Posted by: billpurdue | June 13, 2011

Saving Libraries

I haven’t mentioned libraries much recently, so it’s pleasing to report that the new children’s laureate, Julia Donaldson, is going to make support for public libraries one of the key areas which she is going to concentrate on during the two years in which she holds the position. The author of The Gruffalo [Macmillan Children’s £6.99 978-0333710937] has announced that she will soon be visiting Whithorn library in Galloway (lovely part of the world) which is under threat of closure, like many others all over the country.

 

A former children’s laureate, Michael Rosen has said that he would like every child of school age in the country to be issued with their own library card.  He was arguing for more action to help children to have access to books and literature: the new campaign by the Evening Standard for volunteer reading help, he believes, “could shift the focus away from universal provision for literacy support” according to a report on the Bookseller website

 

The National Federation of Women’s Institutes is to campaign against library closures after a vote at their AGM in Liverpool. You can read the address to the NFWI by Annie Mauger, chief executive of the Chartered Institute of Library and Information Professionals (CILIP, formerly the Library Association) on the CILIP website

http://www.cilip.org.uk/news-media/Documents/Annie_Mauger_WI_speech_080611.pdf

Meanwhile campaigners trying to save libraries in Gloucestershire took a trip down to London recently to discuss the matter with officials of the Dept for Culture Media and Sport, but got nowhere. They have been told that they will have to pay the £30,000 legal fees for the judicial review of the county council’s plans for the libraries. Now they are trying to recoup the cost of the travel expenses for the fruitless trip to London by attempting to invoice the DCMS. It’s no surprise that they are getting nowhere with that one, but I don’t blame them for trying.  The department deserves all the hassle it gets.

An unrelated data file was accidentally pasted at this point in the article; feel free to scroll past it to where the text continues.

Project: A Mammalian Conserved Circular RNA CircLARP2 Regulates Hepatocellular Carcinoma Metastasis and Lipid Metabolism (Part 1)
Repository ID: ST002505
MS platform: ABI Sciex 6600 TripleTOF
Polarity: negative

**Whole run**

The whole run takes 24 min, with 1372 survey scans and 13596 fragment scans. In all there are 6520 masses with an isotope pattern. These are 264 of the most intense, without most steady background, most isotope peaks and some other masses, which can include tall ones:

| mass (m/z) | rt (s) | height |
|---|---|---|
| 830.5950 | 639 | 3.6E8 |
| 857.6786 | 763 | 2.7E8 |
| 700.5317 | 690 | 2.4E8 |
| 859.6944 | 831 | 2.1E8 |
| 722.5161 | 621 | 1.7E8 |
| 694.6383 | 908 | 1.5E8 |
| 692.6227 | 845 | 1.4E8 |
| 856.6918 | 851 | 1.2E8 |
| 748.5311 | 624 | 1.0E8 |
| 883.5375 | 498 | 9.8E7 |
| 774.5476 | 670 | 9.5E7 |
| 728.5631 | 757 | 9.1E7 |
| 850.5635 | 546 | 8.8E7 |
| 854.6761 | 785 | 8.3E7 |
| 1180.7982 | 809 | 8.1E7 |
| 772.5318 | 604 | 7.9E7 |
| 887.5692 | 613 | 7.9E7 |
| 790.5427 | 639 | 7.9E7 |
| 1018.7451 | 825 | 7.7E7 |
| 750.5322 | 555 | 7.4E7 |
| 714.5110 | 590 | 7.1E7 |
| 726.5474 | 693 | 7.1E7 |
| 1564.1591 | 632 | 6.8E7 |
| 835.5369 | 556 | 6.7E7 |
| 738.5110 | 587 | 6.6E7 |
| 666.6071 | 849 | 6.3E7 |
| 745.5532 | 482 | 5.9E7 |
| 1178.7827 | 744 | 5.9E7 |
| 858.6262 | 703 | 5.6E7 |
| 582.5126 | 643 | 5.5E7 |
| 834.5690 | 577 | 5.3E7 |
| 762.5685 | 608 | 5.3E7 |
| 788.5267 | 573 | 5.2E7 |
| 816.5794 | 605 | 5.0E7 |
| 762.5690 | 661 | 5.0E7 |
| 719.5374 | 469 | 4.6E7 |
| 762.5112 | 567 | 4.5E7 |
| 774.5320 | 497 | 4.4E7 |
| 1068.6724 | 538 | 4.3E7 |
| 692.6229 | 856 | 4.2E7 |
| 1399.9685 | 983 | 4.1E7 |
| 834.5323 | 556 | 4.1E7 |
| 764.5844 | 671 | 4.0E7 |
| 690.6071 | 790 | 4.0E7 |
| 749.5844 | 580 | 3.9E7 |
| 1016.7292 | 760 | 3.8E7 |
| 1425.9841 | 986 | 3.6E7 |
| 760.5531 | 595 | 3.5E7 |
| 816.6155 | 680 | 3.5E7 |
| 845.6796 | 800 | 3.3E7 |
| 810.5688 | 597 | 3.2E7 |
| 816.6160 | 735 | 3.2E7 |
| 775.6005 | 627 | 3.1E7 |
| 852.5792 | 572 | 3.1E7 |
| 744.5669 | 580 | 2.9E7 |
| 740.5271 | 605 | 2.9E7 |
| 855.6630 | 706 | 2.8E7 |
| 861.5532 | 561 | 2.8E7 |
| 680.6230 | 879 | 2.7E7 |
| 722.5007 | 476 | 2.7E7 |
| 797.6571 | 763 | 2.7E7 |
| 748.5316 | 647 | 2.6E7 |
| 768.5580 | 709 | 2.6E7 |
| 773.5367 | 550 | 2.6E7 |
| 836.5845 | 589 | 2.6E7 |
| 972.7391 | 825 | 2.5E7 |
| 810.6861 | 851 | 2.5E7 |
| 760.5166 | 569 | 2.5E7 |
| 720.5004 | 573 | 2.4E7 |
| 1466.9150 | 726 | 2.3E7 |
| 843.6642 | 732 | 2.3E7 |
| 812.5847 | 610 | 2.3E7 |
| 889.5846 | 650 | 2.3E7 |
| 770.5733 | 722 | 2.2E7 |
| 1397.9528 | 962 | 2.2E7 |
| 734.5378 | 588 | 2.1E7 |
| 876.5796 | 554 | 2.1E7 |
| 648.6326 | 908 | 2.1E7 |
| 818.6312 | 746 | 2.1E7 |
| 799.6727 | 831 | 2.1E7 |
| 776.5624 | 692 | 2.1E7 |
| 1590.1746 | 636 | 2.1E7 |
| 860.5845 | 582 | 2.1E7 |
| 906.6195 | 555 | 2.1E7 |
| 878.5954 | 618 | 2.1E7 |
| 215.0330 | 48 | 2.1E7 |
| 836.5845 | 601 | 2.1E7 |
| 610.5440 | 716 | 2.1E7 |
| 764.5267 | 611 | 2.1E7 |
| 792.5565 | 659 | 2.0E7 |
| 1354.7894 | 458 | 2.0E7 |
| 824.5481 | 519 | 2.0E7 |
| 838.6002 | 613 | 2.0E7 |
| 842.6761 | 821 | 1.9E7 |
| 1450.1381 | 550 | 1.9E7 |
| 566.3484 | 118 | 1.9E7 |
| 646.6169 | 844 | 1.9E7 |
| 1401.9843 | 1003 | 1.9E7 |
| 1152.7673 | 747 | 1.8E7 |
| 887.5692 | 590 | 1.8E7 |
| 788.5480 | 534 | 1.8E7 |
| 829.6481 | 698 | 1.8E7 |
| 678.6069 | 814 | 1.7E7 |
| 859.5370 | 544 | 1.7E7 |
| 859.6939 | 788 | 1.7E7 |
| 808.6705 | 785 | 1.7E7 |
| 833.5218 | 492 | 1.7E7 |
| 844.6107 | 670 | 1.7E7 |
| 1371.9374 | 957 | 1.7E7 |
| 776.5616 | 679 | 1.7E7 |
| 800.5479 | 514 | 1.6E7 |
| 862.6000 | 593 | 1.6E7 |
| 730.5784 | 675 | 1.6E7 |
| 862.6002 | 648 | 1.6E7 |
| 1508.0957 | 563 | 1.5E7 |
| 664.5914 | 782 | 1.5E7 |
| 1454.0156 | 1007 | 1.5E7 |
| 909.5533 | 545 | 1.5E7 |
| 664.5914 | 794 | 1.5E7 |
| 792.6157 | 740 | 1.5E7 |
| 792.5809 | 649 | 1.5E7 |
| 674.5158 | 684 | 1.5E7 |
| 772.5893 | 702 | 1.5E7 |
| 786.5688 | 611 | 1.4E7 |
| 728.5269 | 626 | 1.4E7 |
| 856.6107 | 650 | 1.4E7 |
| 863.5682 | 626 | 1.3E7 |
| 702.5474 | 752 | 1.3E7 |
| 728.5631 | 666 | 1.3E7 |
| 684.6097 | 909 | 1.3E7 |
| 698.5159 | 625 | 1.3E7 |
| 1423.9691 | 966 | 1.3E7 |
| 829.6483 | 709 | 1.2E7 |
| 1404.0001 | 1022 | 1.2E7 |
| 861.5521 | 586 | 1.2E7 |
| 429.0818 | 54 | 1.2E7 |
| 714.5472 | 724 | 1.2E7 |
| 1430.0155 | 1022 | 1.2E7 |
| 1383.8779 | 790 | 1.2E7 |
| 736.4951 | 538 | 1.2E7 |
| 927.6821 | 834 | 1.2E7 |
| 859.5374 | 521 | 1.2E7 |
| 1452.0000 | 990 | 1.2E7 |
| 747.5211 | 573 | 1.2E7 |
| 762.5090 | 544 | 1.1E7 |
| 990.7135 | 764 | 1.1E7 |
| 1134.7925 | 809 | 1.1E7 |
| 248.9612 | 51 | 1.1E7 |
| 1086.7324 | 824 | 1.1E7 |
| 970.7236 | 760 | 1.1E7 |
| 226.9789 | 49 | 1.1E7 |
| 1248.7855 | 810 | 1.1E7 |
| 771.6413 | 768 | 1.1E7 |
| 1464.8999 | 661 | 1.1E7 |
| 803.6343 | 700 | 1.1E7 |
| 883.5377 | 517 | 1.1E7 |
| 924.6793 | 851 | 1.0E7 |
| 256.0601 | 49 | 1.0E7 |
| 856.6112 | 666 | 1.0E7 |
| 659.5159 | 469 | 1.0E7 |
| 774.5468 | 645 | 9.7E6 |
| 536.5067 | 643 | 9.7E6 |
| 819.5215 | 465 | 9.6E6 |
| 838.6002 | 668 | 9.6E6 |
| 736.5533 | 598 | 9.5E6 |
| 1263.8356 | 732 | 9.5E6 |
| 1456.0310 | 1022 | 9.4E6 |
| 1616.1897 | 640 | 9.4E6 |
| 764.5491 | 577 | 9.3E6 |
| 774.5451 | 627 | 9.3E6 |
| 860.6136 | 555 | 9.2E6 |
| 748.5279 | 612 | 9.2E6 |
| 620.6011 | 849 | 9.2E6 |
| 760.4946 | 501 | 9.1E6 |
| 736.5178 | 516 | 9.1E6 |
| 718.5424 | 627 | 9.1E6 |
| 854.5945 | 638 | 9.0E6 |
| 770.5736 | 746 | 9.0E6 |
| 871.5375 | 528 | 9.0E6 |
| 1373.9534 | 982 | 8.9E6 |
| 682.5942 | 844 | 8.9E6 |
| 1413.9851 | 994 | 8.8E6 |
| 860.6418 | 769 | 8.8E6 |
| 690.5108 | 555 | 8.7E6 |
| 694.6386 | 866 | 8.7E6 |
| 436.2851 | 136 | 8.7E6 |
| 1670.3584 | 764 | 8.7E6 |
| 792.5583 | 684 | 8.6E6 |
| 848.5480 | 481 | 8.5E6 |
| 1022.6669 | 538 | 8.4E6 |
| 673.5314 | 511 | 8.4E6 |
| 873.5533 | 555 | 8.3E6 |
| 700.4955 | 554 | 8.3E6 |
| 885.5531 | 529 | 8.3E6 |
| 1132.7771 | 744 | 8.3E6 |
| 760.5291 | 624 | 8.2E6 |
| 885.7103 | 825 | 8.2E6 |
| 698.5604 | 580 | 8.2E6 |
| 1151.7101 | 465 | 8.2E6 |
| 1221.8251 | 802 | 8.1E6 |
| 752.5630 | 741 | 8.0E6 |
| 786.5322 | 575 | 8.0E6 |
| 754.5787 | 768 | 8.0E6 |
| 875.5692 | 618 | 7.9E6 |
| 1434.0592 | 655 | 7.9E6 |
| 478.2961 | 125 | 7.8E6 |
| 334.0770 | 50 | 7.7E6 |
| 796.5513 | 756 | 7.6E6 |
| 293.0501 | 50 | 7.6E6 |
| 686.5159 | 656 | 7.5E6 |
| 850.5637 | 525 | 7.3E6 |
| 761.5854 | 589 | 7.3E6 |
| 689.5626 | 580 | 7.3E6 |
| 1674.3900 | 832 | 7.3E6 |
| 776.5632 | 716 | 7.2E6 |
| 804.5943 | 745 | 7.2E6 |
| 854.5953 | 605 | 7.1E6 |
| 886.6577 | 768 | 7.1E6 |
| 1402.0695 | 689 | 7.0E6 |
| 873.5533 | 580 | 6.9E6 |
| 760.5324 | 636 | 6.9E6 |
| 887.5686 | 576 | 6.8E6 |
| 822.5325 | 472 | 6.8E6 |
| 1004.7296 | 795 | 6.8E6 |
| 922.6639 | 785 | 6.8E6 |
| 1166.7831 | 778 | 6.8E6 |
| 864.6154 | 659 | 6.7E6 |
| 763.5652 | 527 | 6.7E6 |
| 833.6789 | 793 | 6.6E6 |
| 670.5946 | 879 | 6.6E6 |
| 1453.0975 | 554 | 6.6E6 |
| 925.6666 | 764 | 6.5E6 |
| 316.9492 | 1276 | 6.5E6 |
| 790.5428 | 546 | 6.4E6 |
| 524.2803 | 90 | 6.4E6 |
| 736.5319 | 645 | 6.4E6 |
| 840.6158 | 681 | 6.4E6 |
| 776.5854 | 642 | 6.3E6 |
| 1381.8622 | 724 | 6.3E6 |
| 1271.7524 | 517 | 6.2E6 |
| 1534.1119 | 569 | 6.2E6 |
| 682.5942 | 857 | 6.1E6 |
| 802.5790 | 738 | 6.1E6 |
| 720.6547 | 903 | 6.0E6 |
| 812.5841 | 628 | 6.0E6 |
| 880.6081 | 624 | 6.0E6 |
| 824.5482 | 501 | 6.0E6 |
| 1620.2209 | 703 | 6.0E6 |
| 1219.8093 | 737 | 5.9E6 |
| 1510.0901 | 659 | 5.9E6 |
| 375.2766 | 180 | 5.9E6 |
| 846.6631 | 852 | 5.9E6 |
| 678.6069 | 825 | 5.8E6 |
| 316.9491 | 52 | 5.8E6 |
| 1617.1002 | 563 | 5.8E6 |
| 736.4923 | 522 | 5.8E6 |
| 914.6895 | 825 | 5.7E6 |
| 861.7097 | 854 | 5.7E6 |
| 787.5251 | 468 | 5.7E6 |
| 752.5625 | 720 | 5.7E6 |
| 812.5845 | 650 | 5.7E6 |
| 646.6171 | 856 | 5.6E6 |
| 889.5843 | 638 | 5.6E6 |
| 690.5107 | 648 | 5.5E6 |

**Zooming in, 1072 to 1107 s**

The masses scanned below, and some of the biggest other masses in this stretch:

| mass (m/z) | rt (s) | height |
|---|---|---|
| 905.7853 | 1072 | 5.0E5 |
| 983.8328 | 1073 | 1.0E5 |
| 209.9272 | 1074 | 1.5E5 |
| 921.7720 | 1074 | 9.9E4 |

Help!

Back to books now and this subheading isn’t a desperate plea for assistance from me, it’s the title of a new book by Oliver Burkeman (author of This Column will Change your Life). The subtitle of the book is “how to become slightly happier and get a bit more done” [Canongate £12.99 9780857860255]. In this collection of columns for The Guardian, Burkeman takes a common sense look at many of the books and websites which advocate ways of making vast improvements to your life. He takes a gentle sideswipe at some of the hundreds of self improvement books which have been published over the years, from Dale Carnegie’s How to Win Friends and Influence People from the 1930s to Anthony Robbins’ Awaken the Giant Within (2001). He picks out the titbits of advice which he thinks could help us to make modest improvements to our lives. To read Oliver Burkeman’s blog, go to http://www.oliverburkeman.com/

 

As it’s a collection of articles, this book doesn’t need to be read from start to finish, but that’s what I did , because I was really fascinated. He doesn’t dish out lots of advice, but the nuggets of useful information, which he has extracted from all the mumbo jumbo in a wide range of self help literature, along with the smattering of humorous touches, made me want to read more.

One of the pieces in the book is about why life seems to go by quicker the older we get. He suggests that this is because, as we grow older, we become familiar with all the routines which we go through every day and the routes we travel : on a journey, coming back always seems quicker than going, unless perhaps you take a different route back. Little things sometimes make a big difference, so I would recommend this book. You may find something in it that might not change your life, but could possibly help you to make small improvements and that’s all the book claims to do.

 

I’m reading: The Smythson Circle: the story of six great English houses by David N Durant. The houses in question include Hardwick Hall (old and new) and Bolsover Castle

 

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